# Homework Help: Mechanics - Circular Motion

1. Dec 12, 2013

### teme92

1. The problem statement, all variables and given/known data

A smooth circular wire of radius a is fixed with its plane vertical. A small ring
threaded on the wire is projected with speed u from the lowest point of the
circle. Taking gravitational acceleration to be the constant g, calculate the
potential energy and the kinetic energy of the ring. Assuming conservation
of energy, show that the ring will describe complete revolutions if:

u^2 > 4ga

2. Relevant equations

I know all relevant circular motion and SHM equations but don't know where to begin.

3. The attempt at a solution

I genuinely have no idea how to approach this problem. Any help will be much appreciated.

Last edited: Dec 12, 2013
2. Dec 12, 2013

### nasu

Write the potential and kinetic energies of the ring, at the bottom of the wire and top of the wire.
And use conservation of energy.

3. Dec 12, 2013

### teme92

Hi nasu thanks for the speedy reply.

I'm having trouble visualizing the problem. Would the potential energy be equal to mgh + mg(0) as at the bottom of the wire h=0? And for kinetic energy do I use 0.5(m)(v^2)?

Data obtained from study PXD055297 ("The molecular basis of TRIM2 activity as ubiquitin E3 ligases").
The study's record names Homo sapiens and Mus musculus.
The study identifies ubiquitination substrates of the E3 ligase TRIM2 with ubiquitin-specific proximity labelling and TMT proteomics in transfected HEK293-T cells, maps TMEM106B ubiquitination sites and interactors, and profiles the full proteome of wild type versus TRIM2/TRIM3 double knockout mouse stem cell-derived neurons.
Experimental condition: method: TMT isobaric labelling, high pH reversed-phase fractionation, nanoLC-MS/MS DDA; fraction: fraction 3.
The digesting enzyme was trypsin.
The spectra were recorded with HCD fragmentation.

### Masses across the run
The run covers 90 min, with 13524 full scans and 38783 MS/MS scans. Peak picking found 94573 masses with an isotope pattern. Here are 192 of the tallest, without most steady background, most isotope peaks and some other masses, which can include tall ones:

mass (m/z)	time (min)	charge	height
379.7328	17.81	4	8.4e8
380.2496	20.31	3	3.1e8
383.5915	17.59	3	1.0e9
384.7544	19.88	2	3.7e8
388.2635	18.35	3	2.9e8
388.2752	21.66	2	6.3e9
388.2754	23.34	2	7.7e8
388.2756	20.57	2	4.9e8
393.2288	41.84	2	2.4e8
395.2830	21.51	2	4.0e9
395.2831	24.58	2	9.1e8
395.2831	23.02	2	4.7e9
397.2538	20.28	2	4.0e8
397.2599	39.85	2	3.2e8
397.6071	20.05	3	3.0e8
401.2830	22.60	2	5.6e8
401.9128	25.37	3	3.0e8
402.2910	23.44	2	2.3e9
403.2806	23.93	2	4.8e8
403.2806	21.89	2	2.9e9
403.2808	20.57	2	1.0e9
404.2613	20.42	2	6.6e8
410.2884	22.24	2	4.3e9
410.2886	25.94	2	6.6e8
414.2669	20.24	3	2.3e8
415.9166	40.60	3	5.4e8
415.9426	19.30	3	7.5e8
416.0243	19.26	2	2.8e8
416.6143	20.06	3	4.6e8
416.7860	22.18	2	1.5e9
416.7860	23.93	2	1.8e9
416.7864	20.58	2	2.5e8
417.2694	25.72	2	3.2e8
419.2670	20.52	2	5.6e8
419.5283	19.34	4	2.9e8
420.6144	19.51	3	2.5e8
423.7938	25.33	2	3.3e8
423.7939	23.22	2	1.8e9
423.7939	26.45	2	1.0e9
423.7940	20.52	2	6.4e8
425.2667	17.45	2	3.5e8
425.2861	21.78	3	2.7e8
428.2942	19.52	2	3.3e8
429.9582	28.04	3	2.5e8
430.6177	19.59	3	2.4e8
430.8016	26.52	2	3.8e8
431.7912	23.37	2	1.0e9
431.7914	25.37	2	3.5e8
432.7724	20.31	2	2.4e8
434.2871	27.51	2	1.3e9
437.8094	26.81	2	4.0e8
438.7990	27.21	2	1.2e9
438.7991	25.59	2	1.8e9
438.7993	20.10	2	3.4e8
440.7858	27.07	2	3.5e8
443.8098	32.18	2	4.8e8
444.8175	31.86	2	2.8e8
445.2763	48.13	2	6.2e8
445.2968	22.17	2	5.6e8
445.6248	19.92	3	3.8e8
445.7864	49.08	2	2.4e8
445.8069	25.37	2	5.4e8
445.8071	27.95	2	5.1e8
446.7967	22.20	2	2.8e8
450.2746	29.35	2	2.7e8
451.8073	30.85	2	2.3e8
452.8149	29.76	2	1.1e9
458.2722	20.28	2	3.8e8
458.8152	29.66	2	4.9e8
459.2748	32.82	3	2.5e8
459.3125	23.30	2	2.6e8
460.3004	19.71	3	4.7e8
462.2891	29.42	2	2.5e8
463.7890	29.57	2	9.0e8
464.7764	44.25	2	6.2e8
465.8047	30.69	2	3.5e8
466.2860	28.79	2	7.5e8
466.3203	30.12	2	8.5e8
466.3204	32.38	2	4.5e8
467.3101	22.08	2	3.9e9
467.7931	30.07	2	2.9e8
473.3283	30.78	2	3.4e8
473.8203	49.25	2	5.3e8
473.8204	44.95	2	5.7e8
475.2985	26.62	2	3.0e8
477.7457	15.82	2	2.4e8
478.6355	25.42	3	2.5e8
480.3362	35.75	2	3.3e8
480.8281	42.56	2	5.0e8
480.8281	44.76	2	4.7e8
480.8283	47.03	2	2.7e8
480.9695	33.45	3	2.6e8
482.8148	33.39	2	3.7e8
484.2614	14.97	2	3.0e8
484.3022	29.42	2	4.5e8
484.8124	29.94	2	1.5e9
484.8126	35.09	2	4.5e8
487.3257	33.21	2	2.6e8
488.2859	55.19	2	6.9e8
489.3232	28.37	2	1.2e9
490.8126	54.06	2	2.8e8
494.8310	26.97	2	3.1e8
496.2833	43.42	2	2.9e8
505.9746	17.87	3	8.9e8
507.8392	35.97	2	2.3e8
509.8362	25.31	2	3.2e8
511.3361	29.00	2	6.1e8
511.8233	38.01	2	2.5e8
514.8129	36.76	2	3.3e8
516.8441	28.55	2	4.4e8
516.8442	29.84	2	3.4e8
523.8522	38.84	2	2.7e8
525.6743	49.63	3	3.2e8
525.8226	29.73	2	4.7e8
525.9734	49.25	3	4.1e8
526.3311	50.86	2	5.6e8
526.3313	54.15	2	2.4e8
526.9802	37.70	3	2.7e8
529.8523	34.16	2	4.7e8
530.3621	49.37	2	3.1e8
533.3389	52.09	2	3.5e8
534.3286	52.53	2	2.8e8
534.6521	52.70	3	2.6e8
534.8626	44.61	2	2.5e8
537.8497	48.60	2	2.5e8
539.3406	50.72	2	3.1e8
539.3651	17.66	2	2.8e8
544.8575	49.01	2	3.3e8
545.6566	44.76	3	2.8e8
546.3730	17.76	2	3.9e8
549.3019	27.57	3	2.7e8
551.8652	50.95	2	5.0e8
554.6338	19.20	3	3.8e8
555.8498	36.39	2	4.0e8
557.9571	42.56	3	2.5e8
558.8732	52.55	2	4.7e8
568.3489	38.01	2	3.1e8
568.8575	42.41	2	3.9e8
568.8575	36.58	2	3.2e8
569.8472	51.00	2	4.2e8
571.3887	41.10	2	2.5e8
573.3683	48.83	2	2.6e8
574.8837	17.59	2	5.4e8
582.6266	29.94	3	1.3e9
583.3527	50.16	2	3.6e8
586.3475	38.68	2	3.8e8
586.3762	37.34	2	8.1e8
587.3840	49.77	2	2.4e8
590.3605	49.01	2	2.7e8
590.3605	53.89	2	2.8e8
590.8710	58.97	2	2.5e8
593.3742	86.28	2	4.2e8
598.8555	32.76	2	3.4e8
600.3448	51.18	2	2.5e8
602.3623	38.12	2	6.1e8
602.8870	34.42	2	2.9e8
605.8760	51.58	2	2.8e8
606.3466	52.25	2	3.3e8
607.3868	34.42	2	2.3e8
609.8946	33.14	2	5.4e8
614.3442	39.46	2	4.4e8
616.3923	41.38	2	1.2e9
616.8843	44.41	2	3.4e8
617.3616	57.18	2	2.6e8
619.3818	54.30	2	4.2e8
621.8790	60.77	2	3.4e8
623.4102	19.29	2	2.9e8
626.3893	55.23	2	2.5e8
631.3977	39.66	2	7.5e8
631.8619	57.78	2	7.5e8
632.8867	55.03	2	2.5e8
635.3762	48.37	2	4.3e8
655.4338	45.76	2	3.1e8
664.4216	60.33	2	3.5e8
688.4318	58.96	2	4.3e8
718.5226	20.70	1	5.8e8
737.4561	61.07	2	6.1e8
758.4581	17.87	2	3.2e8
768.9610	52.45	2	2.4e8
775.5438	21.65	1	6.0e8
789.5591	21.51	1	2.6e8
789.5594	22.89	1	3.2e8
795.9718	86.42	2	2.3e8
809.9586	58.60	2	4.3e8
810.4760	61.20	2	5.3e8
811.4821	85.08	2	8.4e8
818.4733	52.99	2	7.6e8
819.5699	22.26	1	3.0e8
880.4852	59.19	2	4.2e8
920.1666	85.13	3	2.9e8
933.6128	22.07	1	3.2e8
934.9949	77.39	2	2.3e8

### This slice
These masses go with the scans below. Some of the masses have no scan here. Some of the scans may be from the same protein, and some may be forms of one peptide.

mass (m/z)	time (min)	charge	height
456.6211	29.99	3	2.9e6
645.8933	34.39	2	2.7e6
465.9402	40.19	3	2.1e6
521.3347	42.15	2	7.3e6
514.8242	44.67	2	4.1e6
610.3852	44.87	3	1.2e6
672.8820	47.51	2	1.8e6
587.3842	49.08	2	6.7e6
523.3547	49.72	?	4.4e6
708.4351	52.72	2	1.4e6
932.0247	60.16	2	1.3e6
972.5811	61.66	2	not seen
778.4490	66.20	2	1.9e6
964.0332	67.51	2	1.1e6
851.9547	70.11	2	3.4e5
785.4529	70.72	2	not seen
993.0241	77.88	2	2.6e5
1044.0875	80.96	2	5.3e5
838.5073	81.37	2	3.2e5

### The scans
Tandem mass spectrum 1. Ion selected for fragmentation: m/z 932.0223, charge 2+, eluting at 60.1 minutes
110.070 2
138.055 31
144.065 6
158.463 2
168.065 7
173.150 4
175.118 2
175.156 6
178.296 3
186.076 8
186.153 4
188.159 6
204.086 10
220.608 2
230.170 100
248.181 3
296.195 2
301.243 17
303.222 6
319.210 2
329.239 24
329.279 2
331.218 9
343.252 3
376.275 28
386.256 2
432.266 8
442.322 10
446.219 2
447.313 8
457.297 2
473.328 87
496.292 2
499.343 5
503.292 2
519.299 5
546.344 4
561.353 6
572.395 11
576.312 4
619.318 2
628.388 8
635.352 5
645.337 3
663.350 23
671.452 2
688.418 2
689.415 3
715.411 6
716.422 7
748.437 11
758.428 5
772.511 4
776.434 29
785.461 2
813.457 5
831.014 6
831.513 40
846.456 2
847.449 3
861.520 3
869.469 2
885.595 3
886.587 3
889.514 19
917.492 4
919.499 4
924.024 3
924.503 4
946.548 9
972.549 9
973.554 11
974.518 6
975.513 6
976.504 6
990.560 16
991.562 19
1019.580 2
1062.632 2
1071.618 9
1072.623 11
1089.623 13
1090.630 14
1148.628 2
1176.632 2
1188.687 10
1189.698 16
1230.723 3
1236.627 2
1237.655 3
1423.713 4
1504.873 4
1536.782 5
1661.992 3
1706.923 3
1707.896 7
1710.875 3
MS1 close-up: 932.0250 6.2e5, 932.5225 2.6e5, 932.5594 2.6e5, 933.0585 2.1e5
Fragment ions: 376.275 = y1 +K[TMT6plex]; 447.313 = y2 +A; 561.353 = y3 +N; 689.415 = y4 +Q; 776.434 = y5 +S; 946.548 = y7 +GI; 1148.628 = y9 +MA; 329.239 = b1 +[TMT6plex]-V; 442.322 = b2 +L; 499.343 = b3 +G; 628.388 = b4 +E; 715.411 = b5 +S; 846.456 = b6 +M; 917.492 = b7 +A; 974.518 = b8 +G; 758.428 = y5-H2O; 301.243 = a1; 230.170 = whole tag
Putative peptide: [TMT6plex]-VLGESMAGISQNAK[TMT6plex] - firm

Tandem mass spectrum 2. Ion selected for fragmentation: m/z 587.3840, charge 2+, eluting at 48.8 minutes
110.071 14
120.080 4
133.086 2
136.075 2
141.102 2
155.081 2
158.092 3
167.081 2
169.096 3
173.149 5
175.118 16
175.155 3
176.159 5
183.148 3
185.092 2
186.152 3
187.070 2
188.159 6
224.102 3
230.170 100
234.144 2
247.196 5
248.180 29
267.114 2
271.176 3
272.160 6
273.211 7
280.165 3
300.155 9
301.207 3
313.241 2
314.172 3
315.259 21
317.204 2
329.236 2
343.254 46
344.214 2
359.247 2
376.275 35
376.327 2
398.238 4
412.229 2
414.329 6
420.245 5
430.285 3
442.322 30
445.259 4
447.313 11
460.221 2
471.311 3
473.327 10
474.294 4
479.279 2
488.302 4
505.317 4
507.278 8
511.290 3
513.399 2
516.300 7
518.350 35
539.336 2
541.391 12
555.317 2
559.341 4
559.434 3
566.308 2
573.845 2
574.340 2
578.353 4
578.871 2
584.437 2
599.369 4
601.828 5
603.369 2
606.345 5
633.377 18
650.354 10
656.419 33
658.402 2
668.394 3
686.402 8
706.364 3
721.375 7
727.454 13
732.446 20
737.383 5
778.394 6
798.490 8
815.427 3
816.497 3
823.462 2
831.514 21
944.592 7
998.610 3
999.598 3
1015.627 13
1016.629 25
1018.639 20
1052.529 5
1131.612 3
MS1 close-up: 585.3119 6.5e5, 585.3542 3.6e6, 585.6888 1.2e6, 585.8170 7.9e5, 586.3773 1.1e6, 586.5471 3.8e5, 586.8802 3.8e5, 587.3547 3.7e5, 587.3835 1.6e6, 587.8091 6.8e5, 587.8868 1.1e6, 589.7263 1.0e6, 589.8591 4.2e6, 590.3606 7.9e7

4. Dec 12, 2013

### nasu

You don't add the potential energies.
The potential energy at the bottom may be zero, yes, if we measure it from that level.
At the PE at the top point will be mgh, where h is the height of the top pf the circle.

And yes, this is the formula for KE.

5. Dec 12, 2013

### teme92

Ok and for the second part of the question where I'm asked to show that the ring will describe complete revolutions. What would show it describes complete revolutions?

Thanks again for the help.

6. Dec 12, 2013

### nasu

Conservation of energy. I told you already.
But first you need the correct expressions for PE and KE energy.

7. Dec 12, 2013

### teme92

Thanks for your patience, I'm new to these type of problems and I'm finding them tricky to understand.

So conservation of energy is PE=KE

PE=mgh

KE= 0.5(m)(v^2)

mgh=0.5(m)(v^2)

Putting in the form the question requires and I get:

u^2=2gh,

which isn't the required answer. Clearly the 'h' isn't part of the answer so how to I go about getting rid of it?

8. Dec 12, 2013

### nasu

What is h in terms of a, the radius of the circle?

9. Dec 13, 2013

### teme92

I completely forgot 'a' was the radius, I must have been half asleep last night doing this. I was thinking it was acceleration. Thanks a million, I have the solution now.